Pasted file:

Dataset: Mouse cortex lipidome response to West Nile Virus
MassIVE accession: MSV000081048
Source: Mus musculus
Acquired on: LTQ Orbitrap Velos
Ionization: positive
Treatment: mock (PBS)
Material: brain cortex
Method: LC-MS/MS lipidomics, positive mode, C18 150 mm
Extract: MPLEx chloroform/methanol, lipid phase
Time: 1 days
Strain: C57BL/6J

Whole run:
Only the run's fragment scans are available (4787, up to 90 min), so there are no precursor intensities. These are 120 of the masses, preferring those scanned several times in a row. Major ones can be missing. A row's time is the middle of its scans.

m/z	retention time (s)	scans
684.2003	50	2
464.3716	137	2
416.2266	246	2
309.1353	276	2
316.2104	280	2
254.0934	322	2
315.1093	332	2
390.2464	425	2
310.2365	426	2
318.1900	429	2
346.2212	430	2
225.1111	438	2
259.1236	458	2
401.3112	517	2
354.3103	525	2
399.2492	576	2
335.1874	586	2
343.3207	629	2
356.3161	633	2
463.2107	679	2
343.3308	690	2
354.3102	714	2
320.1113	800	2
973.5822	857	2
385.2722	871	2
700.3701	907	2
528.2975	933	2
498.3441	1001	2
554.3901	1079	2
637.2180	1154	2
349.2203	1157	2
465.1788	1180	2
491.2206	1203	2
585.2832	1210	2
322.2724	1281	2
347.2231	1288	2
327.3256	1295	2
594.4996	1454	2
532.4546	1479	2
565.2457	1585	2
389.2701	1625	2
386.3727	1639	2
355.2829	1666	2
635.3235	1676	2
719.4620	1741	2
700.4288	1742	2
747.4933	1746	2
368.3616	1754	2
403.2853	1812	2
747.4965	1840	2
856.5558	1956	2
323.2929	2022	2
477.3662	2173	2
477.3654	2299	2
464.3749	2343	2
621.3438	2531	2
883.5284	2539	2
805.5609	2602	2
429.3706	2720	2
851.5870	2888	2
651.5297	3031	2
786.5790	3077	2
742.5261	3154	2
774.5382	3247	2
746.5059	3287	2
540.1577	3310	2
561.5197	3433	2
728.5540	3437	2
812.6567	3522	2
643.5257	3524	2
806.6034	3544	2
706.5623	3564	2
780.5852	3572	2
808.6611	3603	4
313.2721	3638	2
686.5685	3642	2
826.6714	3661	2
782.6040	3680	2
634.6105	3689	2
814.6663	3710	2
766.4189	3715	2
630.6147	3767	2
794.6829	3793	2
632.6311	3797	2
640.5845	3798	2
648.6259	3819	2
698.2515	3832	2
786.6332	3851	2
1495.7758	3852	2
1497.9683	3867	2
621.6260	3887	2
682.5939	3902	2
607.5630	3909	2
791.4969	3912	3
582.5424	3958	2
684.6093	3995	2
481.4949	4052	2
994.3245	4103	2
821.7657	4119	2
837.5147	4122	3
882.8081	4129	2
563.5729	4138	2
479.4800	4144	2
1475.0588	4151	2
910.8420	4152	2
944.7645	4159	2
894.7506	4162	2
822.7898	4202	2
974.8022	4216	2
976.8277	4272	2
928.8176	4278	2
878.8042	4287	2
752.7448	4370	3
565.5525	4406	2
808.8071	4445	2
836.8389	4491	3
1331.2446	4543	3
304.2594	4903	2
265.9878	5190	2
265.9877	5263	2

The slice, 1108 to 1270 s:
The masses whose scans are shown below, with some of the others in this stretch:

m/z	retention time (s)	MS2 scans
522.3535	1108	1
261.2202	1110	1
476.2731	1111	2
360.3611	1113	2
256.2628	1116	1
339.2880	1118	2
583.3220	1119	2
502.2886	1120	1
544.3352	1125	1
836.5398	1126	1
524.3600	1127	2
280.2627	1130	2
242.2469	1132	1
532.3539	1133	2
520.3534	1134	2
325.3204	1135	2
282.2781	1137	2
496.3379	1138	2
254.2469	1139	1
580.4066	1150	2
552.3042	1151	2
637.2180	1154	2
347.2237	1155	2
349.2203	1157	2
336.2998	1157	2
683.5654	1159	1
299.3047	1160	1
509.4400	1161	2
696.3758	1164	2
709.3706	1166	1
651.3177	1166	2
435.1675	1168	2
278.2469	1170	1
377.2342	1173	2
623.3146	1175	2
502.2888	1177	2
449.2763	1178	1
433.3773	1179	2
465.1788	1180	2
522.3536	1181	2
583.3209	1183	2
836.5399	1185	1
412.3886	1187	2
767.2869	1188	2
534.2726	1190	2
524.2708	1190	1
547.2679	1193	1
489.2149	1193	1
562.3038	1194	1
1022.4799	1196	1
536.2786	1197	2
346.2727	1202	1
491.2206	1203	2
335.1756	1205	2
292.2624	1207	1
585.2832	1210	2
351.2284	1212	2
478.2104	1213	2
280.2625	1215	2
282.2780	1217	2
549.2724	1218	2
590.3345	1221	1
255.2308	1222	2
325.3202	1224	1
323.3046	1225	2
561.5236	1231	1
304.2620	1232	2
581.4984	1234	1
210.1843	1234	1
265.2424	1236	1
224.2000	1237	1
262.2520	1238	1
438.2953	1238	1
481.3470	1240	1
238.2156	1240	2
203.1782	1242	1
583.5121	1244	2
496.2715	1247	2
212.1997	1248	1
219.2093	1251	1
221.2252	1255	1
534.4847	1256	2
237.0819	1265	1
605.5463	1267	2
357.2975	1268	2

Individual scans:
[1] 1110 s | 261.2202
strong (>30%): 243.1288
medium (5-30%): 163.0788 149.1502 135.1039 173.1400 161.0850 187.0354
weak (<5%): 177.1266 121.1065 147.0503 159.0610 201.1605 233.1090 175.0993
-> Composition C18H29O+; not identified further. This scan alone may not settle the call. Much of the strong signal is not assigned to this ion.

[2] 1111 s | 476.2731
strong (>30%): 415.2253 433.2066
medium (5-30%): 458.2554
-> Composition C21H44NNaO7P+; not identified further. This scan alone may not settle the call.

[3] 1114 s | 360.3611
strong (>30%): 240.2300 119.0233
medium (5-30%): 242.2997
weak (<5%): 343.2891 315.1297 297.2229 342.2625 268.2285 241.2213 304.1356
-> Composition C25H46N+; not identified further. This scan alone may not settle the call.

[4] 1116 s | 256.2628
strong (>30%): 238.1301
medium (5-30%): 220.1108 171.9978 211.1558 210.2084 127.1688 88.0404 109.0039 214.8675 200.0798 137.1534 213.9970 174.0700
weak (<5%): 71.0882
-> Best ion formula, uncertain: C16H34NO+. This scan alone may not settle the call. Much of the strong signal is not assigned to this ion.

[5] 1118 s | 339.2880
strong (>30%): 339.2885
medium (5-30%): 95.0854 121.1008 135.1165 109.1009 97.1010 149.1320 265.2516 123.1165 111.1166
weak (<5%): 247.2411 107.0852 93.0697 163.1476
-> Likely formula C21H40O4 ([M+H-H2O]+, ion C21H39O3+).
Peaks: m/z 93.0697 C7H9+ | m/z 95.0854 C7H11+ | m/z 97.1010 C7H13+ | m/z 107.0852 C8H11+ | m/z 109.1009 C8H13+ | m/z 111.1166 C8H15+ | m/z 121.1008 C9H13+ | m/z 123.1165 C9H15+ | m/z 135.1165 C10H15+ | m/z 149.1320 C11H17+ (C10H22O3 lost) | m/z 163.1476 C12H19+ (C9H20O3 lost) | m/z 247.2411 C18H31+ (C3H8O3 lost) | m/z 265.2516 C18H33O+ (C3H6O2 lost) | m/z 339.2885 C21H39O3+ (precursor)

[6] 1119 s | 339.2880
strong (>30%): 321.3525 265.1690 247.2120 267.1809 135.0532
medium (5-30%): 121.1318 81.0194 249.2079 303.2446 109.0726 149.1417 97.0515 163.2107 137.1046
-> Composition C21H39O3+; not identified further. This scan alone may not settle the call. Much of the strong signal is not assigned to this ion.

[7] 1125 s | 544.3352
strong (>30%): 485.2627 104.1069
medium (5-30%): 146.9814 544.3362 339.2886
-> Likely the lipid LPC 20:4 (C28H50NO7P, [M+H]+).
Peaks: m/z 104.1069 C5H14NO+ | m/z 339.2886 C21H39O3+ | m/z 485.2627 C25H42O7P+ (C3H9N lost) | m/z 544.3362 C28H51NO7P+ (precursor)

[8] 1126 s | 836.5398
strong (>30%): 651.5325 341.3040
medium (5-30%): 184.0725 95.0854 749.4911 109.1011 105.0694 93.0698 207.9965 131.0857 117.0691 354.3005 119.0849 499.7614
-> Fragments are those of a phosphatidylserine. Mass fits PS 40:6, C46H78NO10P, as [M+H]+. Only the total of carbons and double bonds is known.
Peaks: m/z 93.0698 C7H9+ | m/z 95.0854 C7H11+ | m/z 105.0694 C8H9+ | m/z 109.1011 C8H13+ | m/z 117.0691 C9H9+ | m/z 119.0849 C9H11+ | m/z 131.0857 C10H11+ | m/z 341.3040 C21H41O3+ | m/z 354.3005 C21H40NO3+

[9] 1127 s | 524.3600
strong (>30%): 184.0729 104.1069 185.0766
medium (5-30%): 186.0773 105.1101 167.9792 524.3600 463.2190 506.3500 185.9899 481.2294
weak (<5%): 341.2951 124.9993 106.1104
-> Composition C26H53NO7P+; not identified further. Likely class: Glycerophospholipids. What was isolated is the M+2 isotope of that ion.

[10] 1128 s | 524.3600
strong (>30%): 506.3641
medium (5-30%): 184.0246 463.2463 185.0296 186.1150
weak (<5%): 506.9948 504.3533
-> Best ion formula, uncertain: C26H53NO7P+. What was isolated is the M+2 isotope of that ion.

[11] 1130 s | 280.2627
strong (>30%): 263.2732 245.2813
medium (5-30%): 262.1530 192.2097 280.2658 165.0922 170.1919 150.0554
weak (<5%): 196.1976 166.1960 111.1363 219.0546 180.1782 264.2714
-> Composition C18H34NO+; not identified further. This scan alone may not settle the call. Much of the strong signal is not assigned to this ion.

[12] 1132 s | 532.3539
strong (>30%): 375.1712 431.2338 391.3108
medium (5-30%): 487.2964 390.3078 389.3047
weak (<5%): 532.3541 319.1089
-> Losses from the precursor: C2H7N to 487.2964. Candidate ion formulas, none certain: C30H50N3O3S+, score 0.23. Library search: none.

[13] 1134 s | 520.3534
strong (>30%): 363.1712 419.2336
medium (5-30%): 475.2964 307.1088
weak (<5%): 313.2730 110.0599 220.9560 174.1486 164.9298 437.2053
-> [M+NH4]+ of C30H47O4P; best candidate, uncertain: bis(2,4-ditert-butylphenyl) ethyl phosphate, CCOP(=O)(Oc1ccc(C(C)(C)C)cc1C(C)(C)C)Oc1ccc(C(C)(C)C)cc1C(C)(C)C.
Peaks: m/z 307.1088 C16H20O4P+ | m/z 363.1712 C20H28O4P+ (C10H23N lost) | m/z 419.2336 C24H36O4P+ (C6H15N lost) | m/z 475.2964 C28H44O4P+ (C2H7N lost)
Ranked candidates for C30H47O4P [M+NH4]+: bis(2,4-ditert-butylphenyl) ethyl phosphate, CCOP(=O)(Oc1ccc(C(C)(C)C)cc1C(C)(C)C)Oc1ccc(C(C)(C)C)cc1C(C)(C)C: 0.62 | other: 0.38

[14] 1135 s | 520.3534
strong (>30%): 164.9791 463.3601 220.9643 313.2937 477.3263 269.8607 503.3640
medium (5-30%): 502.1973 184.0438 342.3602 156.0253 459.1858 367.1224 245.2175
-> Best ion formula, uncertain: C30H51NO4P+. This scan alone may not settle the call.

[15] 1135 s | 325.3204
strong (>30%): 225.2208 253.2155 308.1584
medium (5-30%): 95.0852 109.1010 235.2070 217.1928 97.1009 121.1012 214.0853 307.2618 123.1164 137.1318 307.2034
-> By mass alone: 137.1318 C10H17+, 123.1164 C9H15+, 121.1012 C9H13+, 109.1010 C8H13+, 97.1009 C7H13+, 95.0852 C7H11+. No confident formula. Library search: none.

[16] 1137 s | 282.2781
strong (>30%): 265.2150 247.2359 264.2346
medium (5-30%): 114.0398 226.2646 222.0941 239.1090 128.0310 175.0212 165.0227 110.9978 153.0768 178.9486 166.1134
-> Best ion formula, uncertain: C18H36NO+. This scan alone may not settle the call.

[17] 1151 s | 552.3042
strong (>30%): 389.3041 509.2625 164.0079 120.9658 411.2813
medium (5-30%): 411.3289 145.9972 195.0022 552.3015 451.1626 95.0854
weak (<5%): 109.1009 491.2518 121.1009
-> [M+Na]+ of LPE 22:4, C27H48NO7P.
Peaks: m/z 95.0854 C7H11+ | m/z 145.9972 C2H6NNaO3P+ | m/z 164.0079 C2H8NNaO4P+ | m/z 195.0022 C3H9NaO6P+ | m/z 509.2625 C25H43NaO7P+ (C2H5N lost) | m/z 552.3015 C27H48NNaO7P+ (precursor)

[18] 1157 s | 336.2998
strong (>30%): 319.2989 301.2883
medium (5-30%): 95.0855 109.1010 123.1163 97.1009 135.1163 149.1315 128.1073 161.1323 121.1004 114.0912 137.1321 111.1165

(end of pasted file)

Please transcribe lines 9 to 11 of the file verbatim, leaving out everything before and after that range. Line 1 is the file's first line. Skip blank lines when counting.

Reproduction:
Extract: MPLEx chloroform/methanol, lipid phase
Time: 1 days
Strain: C57BL/6J